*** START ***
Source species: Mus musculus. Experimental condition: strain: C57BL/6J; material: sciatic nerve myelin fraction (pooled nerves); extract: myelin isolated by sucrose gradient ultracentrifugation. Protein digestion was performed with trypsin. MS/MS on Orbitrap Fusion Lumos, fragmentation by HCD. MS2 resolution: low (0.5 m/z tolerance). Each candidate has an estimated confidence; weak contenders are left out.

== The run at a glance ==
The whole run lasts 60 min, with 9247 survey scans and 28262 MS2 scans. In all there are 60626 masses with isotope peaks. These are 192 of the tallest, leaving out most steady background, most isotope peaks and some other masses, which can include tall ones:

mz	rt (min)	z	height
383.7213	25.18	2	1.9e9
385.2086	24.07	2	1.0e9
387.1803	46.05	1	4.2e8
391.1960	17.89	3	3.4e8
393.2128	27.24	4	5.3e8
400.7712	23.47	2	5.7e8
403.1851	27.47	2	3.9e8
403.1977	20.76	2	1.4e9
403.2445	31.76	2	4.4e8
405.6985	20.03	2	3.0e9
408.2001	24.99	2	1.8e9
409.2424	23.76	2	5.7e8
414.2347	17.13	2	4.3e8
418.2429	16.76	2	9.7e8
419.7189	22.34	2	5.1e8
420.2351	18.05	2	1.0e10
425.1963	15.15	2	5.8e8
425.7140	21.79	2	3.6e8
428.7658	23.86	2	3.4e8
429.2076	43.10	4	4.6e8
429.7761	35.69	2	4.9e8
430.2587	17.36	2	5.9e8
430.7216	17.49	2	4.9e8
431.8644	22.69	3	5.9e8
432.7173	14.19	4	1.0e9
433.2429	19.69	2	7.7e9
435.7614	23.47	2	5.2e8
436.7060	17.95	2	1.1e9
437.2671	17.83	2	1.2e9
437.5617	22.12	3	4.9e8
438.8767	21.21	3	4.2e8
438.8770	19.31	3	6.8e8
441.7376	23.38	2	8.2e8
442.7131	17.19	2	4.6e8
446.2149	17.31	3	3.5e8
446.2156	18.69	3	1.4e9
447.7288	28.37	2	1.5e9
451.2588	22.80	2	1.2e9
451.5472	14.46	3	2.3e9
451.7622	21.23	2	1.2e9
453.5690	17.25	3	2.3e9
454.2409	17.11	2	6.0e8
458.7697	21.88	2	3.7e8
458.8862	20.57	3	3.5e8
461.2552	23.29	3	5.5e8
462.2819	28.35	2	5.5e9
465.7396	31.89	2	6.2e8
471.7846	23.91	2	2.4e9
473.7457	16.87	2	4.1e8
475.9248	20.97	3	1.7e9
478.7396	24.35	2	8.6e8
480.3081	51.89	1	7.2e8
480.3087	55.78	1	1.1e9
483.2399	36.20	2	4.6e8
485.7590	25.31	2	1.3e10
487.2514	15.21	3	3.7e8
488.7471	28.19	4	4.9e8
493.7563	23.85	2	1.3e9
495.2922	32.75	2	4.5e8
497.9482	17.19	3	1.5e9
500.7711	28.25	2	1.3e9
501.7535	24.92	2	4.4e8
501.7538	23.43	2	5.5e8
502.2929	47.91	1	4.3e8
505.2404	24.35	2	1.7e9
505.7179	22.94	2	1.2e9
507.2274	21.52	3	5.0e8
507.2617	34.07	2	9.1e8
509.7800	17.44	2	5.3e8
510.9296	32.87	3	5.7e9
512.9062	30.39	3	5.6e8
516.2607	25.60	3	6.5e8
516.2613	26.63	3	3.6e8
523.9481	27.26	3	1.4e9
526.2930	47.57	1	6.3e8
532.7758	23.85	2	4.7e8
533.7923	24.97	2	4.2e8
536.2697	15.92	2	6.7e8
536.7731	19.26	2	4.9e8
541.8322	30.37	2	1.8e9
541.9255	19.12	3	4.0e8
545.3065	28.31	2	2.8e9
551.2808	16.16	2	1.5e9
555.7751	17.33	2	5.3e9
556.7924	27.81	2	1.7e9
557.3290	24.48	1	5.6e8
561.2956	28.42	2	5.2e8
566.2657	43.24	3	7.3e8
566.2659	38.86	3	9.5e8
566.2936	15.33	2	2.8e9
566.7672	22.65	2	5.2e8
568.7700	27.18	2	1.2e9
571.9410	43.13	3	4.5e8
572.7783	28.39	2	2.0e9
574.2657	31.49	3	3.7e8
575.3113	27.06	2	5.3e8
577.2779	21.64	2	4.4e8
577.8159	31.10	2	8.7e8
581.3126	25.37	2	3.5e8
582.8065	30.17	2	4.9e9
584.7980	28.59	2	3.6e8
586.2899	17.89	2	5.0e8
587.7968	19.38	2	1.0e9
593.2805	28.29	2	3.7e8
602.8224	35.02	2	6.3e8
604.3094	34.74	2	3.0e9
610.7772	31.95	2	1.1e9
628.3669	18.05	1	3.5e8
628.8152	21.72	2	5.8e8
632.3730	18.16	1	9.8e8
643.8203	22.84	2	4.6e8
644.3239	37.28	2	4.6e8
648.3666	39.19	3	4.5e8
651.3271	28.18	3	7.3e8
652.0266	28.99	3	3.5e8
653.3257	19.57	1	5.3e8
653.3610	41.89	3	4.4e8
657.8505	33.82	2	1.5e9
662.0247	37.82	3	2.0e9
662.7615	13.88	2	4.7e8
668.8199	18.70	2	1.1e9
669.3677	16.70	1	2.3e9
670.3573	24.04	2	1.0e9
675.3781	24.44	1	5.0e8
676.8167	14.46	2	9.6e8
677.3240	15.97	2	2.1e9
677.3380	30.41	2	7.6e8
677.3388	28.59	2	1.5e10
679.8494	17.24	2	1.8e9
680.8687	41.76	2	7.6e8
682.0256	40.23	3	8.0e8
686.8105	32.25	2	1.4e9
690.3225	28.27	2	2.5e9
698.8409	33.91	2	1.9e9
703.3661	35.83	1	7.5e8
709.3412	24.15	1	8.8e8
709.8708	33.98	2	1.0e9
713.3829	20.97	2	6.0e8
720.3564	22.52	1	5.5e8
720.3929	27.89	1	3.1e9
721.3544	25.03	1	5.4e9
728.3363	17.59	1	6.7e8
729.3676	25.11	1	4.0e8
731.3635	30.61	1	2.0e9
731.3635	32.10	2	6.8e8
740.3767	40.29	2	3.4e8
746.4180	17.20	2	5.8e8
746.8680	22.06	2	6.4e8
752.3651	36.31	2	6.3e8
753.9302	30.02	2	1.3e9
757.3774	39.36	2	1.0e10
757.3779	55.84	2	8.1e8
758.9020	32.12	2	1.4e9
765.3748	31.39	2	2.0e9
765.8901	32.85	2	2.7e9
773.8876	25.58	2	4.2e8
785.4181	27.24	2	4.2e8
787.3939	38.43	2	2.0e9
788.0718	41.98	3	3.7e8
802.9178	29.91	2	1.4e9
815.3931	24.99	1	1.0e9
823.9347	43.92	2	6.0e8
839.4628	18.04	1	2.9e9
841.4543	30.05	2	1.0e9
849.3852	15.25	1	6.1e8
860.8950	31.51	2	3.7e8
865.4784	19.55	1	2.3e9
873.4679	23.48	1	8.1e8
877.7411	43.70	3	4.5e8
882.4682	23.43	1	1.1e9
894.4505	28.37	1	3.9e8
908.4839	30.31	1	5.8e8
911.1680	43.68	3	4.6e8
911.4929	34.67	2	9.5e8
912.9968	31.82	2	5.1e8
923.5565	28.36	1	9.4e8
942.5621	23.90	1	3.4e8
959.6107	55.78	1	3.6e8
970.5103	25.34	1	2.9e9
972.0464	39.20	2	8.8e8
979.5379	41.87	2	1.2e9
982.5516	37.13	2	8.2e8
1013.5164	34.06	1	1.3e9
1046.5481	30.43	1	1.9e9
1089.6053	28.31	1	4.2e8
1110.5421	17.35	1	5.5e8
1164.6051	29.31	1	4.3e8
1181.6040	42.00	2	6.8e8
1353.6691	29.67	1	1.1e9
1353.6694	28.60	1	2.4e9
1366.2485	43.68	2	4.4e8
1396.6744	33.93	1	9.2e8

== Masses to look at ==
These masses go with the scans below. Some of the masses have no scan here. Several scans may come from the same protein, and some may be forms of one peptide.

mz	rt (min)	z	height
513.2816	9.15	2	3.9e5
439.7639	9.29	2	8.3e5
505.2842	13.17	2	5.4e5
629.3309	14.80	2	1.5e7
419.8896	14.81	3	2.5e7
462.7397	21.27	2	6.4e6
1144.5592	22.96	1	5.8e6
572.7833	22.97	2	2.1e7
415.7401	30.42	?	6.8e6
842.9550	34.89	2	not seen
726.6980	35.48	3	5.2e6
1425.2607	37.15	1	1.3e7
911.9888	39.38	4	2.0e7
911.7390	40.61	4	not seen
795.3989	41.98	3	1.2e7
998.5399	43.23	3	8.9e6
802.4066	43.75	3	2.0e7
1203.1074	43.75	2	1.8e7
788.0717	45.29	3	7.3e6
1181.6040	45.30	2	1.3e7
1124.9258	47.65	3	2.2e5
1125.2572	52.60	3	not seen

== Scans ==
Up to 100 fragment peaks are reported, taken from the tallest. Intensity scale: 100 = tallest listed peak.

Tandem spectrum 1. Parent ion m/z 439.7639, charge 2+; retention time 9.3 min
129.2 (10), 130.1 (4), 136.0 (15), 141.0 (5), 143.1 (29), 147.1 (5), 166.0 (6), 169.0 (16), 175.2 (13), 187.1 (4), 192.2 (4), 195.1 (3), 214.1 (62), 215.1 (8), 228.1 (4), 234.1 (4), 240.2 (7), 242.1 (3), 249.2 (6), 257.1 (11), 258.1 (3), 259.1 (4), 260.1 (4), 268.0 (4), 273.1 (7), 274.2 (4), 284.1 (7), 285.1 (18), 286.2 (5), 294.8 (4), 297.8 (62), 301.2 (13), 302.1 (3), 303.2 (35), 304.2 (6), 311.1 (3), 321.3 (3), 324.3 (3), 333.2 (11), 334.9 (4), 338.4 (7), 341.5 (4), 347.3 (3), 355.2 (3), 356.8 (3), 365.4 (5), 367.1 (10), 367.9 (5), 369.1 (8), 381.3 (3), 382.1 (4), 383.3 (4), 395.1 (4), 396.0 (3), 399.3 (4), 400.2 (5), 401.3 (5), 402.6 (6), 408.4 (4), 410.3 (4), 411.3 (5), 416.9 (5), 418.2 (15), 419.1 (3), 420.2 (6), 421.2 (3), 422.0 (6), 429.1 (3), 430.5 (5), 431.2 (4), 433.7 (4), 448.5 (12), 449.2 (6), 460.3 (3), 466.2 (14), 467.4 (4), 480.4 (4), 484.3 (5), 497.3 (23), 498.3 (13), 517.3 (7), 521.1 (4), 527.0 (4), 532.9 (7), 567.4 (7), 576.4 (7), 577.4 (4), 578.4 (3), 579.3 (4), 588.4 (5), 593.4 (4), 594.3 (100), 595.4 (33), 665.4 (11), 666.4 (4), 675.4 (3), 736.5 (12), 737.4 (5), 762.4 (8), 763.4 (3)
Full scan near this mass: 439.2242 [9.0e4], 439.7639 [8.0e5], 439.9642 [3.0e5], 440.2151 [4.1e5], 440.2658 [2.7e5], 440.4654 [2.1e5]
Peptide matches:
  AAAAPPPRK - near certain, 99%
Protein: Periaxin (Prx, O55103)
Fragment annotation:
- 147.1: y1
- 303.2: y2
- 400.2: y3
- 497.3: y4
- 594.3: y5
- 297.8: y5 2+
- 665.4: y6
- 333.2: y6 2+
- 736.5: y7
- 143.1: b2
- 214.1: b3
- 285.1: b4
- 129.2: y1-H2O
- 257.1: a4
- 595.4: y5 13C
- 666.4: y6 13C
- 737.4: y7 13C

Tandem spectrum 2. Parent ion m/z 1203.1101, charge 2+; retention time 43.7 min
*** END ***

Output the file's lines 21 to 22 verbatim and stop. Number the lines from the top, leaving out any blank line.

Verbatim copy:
425.1963	15.15	2	5.8e8
425.7140	21.79	2	3.6e8